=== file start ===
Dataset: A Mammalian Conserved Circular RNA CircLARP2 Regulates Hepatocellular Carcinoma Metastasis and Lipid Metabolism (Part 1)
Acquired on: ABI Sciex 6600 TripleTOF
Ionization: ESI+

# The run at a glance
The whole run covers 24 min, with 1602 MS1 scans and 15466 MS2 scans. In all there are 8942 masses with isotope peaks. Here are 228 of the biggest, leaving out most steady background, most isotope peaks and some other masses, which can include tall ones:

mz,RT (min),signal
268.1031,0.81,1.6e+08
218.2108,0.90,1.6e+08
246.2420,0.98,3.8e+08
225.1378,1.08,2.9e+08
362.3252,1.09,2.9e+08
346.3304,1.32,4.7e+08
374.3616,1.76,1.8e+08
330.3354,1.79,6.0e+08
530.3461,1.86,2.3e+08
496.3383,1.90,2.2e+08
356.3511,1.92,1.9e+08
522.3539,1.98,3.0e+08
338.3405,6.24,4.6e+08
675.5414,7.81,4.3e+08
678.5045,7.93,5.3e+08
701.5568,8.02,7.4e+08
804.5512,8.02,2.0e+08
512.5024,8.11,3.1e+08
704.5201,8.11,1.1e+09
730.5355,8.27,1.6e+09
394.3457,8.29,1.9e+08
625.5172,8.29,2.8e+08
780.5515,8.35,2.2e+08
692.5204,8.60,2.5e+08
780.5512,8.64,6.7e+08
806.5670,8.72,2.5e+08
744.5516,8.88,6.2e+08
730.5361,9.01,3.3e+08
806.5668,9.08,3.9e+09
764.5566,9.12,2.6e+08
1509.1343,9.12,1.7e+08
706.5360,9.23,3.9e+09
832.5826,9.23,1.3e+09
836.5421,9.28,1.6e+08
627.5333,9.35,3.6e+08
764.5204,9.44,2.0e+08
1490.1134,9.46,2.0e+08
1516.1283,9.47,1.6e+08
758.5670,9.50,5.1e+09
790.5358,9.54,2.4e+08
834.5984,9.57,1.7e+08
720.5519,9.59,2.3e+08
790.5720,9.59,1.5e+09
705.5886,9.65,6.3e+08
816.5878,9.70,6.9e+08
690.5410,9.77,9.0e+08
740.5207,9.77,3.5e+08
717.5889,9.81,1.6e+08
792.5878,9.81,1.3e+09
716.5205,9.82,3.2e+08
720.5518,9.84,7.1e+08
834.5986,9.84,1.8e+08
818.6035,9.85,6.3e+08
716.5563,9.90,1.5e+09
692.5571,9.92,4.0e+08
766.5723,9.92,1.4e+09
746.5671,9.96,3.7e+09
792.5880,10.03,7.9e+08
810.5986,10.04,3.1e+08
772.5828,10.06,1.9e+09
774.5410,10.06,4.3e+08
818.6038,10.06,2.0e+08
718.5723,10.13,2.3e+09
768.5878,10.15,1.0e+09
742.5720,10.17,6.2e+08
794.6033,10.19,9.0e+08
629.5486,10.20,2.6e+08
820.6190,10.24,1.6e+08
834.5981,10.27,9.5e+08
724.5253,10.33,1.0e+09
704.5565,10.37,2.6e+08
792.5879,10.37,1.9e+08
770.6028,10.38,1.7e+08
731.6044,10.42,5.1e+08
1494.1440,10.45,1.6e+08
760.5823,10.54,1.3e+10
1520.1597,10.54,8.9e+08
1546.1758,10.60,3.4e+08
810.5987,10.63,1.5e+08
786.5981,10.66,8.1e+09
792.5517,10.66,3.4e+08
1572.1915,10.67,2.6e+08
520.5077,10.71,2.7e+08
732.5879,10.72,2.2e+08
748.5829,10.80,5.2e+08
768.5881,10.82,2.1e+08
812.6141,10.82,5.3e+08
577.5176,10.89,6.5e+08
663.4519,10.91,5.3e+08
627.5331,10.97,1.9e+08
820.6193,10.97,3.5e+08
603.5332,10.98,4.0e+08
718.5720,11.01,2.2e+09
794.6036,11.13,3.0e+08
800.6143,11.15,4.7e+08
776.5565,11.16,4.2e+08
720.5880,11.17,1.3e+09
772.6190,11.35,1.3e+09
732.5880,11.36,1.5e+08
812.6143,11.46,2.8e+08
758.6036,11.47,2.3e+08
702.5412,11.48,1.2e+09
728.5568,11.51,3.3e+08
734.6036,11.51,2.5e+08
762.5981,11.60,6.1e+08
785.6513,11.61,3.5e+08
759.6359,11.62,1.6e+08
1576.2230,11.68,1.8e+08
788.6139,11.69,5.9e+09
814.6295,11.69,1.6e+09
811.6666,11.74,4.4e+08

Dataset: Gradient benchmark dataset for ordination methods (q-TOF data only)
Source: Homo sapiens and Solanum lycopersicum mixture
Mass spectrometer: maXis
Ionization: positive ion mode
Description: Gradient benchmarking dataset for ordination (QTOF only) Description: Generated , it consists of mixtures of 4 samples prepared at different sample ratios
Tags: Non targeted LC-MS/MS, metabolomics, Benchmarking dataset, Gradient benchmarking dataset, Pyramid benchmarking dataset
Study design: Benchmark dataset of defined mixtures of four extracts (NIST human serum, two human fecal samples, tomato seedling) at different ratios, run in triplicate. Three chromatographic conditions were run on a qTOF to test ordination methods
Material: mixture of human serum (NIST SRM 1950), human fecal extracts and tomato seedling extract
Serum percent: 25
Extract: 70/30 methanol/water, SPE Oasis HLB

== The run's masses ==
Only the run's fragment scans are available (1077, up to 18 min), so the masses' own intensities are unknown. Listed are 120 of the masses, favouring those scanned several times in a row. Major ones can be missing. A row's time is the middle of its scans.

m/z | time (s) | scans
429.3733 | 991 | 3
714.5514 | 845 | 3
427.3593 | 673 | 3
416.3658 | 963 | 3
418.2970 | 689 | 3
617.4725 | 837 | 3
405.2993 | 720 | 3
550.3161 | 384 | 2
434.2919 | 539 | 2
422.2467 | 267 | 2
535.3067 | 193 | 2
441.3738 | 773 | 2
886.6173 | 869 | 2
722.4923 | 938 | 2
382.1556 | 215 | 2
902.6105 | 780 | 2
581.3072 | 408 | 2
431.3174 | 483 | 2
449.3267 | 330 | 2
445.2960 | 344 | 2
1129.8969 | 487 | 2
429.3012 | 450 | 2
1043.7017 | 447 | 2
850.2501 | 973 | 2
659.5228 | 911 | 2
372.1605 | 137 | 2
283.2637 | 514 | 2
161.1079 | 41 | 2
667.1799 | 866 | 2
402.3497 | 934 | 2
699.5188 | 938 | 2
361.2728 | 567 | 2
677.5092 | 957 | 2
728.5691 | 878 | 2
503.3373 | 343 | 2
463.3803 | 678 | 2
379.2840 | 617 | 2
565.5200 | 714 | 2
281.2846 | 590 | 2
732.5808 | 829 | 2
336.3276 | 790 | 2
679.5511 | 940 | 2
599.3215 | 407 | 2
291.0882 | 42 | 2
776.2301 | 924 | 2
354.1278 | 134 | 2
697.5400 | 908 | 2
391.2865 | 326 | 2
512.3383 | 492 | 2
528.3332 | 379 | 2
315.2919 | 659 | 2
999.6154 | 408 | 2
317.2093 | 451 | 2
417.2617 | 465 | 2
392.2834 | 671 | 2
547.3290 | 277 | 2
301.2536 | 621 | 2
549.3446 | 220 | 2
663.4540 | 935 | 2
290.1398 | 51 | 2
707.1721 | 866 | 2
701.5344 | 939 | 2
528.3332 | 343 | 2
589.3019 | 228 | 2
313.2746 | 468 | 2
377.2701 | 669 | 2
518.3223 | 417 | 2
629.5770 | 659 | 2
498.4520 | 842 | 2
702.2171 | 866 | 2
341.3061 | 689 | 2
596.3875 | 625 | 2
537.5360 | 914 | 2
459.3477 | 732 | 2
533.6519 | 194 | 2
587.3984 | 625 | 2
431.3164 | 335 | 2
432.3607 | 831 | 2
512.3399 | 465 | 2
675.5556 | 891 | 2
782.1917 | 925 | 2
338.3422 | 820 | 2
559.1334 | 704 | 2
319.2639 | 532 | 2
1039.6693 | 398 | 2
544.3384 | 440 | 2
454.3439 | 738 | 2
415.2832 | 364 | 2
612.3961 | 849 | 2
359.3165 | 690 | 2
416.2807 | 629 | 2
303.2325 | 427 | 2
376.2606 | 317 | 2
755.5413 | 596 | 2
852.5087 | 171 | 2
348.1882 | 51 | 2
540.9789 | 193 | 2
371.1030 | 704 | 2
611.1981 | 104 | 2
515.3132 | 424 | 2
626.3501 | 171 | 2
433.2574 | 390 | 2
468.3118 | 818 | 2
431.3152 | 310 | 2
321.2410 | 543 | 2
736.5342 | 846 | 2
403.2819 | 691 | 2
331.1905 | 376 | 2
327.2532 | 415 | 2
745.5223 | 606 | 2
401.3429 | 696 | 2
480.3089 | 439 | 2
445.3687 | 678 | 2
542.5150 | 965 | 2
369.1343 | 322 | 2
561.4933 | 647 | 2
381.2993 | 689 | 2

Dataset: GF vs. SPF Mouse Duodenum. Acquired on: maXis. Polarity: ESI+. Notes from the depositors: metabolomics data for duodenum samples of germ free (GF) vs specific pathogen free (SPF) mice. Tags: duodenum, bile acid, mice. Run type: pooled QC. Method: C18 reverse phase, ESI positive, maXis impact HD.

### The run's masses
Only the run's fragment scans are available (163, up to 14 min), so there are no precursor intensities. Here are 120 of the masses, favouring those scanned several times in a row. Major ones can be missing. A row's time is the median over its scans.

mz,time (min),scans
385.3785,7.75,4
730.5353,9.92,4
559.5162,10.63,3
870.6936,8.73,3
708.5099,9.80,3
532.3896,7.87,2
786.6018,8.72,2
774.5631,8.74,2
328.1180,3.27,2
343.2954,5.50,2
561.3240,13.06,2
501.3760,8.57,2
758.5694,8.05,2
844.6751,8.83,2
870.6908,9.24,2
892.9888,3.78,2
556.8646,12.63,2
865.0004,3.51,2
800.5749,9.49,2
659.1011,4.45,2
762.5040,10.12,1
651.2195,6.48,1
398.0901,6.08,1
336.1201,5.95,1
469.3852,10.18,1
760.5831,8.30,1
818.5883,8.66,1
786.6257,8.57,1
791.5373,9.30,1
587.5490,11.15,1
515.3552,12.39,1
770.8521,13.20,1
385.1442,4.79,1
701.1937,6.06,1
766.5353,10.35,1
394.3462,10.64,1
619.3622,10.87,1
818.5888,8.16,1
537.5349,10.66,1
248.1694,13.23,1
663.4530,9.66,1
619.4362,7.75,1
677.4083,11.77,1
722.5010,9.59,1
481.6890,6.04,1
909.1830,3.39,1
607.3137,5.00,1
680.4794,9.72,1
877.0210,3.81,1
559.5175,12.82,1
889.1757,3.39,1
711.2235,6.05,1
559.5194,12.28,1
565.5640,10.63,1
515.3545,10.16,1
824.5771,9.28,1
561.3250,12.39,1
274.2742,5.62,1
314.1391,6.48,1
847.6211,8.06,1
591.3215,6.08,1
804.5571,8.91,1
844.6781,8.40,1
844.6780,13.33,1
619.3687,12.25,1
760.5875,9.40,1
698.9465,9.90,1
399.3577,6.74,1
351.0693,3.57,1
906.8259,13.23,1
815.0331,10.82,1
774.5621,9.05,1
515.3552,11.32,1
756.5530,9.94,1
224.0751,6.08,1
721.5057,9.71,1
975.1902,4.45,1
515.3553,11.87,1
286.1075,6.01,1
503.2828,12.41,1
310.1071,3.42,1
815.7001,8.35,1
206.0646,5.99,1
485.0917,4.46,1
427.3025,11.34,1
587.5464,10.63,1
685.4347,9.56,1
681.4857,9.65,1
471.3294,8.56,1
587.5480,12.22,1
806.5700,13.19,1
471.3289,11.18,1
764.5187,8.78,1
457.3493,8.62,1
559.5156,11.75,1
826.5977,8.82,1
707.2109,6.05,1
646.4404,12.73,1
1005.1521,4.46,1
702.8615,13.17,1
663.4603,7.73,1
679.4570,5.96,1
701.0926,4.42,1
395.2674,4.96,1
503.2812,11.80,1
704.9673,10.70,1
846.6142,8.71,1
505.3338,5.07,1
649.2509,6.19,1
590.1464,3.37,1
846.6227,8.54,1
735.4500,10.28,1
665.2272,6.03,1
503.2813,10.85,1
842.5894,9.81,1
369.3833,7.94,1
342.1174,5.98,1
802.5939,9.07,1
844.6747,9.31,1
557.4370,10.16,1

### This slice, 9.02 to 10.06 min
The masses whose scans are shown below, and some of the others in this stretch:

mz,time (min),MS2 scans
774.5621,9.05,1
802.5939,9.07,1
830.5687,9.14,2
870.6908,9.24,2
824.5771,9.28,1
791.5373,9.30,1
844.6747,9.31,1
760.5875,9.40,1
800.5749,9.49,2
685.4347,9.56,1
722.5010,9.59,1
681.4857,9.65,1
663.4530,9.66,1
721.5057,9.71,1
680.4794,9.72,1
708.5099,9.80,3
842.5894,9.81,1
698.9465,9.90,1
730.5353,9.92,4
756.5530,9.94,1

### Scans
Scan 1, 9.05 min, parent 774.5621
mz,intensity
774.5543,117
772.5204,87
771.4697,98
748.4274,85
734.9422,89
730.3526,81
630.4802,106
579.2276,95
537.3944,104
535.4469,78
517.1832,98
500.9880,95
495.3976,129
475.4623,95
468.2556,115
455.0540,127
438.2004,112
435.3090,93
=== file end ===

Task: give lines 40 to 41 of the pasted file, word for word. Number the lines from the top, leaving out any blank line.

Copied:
836.5421,9.28,1.6e+08
627.5333,9.35,3.6e+08